584 F2d 893 Church of Scientology of California v. E Adams
584 F.2d 893
4 Media L. Rep. 1986
CHURCH OF SCIENTOLOGY OF CALIFORNIA, a Nonprofit California
James E. ADAMS, Elaine Viets, Pulitzer Publishing Co., Inc.,
et al., Defendants-Appellees.
United States Court of Appeals,
Oct. 23, 1978.
Richard M. Coleman (argued), Los Angeles, Cal., for plaintiff.
Theodore B. Olson (argued), Gibson, Dunn & Cruther, Los Angeles, Cal., for defendants.
Appeal from the United States District Court for the Central District of California.
Before CHOY and KENNEDY, Circuit Judges, and PALMIERI,* District Judge.
KENNEDY, Circuit Judge:
The Church of Scientology of California (California Church), a California corporation, appeals from a judgment dismissing its action for libel. The suit is against the Pulitzer Publishing Co., publisher of the St. Louis Post-Dispatch newspaper, and James E. Adams and Elaine Viets, principal authors of the newspaper articles in question.1 The district court dismissed the action against appellees for lack of personal jurisdiction and ruled, alternatively, that the complaint fails to state a claim upon which relief may be granted. We hold that the trial court was correct in concluding that it did not have jurisdiction over the appellees, and it is not necessary for us to address the district court's alternative ruling.
The Post-Dispatch published a series of five articles about Scientology on March 3 through 7, 1974. The articles discussed Scientology generally and made particular reference to the Church of Scientology of Missouri. In preparing the articles, Adams and Viets interviewed local leaders of the Missouri Church of Scientology and former members of that Scientology branch as well as former staff members of the Toronto Scientology office. The articles were written in St. Louis and at no time did the reporters enter California for research or any other purpose. At the suggestion of a staff member of the Missouri Church, the reporters did interview Emily Watson, who was connected with a national Scientology office located in California, while she was visiting in St. Louis. No reference to the California Church or any of its individual members was made in the articles.
Two months after the articles were published, the California Church filed this action in a California superior court. Notwithstanding the lack of any reference to the California Church in the articles, the complaint attempted to establish that they pertained to the appellant. We summarize the complaint's allegations of libel, which were specific and lengthy, as follows:
(1) that Scientology is not a religion but rather a commercial enterprise and that appellant is a commercial business;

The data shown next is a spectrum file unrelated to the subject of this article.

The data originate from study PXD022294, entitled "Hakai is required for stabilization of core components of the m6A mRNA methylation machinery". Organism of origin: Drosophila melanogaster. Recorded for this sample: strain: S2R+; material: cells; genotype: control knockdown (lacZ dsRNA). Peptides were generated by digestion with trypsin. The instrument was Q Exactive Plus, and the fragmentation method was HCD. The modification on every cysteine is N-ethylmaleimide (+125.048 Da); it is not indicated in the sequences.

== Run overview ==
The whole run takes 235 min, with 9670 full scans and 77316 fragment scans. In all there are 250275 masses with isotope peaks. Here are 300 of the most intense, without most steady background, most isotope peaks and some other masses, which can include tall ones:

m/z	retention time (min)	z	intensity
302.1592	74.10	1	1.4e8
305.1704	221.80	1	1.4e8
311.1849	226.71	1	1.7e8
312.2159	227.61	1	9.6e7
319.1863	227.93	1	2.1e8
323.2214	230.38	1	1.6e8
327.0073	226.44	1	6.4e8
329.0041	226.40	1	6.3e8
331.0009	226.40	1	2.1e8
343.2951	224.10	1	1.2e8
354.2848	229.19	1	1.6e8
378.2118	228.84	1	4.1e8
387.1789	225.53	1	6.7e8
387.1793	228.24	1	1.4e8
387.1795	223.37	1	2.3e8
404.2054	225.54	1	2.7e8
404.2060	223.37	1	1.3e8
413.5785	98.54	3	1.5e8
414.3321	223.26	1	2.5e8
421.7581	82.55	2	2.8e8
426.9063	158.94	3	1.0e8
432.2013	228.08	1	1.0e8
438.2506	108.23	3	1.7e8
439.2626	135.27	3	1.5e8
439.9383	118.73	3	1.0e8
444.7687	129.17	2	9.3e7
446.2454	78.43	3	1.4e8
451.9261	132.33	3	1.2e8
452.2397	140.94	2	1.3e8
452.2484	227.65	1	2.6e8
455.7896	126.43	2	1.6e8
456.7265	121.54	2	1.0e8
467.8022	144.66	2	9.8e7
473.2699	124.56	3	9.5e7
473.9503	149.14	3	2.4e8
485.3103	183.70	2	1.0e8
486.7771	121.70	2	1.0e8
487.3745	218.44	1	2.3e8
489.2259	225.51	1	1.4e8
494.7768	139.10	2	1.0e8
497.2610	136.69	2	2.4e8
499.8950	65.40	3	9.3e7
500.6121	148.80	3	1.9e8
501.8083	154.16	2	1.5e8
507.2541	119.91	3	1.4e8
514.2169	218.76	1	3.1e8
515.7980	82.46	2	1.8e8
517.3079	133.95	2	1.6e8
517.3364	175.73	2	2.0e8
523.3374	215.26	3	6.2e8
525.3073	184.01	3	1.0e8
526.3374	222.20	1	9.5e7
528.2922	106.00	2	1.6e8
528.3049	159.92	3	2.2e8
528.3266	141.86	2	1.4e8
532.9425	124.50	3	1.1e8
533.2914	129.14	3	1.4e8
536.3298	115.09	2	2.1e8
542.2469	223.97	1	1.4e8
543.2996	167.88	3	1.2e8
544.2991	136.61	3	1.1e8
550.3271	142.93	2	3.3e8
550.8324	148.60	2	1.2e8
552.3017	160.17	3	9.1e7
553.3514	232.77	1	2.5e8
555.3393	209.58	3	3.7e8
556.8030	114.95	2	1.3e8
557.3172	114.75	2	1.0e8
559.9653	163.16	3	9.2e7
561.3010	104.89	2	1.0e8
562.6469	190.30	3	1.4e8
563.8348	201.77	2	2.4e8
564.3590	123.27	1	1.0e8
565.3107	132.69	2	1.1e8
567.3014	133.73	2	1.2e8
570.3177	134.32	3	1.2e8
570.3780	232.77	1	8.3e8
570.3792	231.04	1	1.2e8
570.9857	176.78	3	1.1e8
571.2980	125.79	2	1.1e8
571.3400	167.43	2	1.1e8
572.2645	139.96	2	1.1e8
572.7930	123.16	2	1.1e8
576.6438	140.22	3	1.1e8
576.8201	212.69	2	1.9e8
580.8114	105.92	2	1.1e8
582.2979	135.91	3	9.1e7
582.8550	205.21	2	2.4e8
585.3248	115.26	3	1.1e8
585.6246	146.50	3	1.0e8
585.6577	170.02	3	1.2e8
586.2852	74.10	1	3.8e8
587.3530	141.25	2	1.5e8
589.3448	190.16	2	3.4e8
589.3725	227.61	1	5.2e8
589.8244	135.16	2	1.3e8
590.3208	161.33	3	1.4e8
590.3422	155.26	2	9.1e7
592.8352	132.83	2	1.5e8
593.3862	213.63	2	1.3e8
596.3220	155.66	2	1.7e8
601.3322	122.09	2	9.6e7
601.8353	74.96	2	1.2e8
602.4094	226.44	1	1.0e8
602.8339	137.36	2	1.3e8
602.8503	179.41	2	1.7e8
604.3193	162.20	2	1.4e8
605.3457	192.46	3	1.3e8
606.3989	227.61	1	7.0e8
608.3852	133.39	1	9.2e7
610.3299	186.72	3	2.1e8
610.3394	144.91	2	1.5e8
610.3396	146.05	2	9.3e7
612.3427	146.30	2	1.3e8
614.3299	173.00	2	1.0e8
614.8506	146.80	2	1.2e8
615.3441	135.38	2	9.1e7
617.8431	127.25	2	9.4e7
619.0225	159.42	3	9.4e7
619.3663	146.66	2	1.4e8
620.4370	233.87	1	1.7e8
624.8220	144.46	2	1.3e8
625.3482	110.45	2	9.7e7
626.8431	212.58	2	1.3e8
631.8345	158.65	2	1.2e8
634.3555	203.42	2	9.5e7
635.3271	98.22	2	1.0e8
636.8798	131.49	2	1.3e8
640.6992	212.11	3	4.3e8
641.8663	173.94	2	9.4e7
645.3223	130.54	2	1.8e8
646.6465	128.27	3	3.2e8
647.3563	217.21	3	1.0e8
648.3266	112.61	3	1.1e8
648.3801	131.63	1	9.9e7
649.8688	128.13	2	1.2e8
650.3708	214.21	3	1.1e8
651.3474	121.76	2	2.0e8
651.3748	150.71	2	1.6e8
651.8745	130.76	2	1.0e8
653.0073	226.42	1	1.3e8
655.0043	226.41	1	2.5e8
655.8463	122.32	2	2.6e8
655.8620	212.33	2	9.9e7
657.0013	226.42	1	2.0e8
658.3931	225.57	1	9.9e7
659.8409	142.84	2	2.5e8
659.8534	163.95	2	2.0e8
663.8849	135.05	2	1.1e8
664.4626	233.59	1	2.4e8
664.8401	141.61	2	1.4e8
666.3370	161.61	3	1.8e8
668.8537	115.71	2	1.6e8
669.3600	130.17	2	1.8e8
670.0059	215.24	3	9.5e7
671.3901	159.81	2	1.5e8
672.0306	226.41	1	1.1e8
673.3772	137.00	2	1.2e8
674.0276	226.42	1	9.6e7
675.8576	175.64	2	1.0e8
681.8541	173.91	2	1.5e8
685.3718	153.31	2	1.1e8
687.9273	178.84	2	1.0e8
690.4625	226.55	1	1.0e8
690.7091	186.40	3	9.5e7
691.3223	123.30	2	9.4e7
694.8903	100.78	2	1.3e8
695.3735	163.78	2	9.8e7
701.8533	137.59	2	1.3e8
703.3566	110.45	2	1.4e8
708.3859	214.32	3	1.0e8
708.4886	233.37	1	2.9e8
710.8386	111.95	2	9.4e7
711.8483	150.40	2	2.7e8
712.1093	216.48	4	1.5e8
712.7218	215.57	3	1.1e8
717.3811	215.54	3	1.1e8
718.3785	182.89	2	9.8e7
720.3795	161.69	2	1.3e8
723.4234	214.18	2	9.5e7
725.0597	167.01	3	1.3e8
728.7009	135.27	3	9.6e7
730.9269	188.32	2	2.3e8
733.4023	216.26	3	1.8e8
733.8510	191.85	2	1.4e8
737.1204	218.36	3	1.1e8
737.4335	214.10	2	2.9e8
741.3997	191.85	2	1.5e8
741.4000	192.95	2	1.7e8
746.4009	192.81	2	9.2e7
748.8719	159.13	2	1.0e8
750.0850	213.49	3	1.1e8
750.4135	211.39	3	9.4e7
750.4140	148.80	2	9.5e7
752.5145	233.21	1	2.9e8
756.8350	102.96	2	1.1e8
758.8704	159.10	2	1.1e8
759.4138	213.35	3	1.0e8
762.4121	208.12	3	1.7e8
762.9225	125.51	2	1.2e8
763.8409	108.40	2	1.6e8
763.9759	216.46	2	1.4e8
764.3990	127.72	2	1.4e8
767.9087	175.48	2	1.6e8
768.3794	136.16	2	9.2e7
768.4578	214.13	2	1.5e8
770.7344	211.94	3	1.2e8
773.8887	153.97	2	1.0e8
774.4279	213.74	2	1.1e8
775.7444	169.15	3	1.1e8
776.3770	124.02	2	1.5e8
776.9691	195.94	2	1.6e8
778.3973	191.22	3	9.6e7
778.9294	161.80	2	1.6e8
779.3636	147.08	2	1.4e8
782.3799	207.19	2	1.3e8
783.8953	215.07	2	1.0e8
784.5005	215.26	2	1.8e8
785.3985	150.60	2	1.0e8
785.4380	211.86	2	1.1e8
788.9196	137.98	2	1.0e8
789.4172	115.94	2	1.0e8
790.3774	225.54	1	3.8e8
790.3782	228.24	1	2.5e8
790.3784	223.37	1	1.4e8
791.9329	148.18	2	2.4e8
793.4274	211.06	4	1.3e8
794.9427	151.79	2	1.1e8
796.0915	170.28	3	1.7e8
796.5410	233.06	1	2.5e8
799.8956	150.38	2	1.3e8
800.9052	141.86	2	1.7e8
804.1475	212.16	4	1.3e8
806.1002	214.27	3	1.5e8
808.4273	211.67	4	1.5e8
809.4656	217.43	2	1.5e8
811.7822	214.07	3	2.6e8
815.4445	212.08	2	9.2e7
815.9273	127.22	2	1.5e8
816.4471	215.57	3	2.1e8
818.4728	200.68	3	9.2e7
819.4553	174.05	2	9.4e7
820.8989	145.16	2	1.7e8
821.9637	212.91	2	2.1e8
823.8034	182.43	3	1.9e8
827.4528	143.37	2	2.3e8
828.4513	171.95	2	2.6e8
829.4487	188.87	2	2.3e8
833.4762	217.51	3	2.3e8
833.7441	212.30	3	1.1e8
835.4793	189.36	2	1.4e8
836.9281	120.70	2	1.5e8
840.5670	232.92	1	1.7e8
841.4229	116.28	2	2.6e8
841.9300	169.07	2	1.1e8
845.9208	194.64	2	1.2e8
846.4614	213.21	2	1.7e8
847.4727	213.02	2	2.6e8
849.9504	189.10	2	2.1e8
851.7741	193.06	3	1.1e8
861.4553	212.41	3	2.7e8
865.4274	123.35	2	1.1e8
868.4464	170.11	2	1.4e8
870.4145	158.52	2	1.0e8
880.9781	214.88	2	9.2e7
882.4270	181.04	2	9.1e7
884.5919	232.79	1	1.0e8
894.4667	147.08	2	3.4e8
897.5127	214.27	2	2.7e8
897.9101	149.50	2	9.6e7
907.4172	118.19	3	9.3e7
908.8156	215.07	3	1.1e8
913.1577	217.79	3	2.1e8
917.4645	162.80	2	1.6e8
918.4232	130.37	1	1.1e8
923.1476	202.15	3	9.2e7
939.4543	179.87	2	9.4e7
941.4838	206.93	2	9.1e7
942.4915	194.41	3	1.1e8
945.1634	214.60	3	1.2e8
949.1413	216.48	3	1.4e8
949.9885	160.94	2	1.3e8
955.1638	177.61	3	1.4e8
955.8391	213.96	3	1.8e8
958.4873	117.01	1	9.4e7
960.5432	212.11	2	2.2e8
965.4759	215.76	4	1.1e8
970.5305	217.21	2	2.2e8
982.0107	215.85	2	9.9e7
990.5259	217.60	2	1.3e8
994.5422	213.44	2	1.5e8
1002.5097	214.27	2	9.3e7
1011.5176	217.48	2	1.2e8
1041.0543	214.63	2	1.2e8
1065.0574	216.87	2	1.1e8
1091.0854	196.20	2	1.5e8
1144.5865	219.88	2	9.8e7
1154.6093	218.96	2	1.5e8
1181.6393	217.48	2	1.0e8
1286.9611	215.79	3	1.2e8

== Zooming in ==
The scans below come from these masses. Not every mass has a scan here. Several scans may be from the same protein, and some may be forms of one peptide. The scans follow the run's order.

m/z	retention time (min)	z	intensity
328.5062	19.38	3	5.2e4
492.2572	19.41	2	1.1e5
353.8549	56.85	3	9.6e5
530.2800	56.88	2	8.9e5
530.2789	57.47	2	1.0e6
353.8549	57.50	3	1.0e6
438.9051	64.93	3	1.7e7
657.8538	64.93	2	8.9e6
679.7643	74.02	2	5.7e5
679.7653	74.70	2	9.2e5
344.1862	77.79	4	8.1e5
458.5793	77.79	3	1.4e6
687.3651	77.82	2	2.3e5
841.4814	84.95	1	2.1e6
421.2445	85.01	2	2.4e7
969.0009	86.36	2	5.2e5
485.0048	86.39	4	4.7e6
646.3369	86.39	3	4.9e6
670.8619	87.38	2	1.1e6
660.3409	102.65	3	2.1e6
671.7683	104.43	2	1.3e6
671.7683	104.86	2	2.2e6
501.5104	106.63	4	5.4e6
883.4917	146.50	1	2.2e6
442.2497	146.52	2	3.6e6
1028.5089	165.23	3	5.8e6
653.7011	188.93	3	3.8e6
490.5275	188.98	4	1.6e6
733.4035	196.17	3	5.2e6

(2) that appellant exploits individuals for money and confers no benefits of a spiritual, religious, or other nature on its members;(3) that appellant is operated solely for the personal and financial aggrandizement of L. Ron Hubbard, the founder of Scientology, at the financial and emotional expense of its members;
(4) that appellant is operated by "a group of paramilitaristic fanatics who motivate and control members by instilling a fear of reprisal, and who drive members insane and harass members" who leave the organization (quoting from complaint).
Further, it was alleged that appellant was defamed by reason of untruthful and highly derogatory remarks about Scientology's founder, L. Ron Hubbard.
The appellees filed a motion to dismiss for lack of personal jurisdiction, and the motion was heard in the federal district court to which the action had been removed. In contesting the motion, the California Church did not dispute the facts adduced by appellees as to their respective contacts with the State of California. It is thus agreed that Pulitzer makes no attempt to market the Post-Dispatch in California. Circulation in California to mail subscribers and to a few independent news dealers amounts to 0.04% Of the newspaper's total circulation. Approximately 156 copies of one of the allegedly libelous publications and 121 copies of each of the other articles reached California in this manner. The Post-Dispatch does not direct any advertising whatsoever to California readers, but California companies do advertise in the paper to reach markets in Missouri and elsewhere. It is agreed that 2.91% Of the newspaper's general advertising revenue is from this source. In addition, Pulitzer owns approximately 17% Of Million Market Newspapers, Inc., an advertising firm licensed to do business in California, which solicits advertising for Pulitzer and other newspaper publishers by providing potential advertisers with information about the newspapers and their market areas. Finally, the reporters are residents of St. Louis County, Missouri, and neither has been in the State of California during the last fifteen years.
In ruling on appellees' motion to dismiss for lack of personal jurisdiction, it was correct for the district court to apply California law. California law permits state courts to exercise personal jurisdiction over nonresident defendants to the full extent permitted by the Constitution.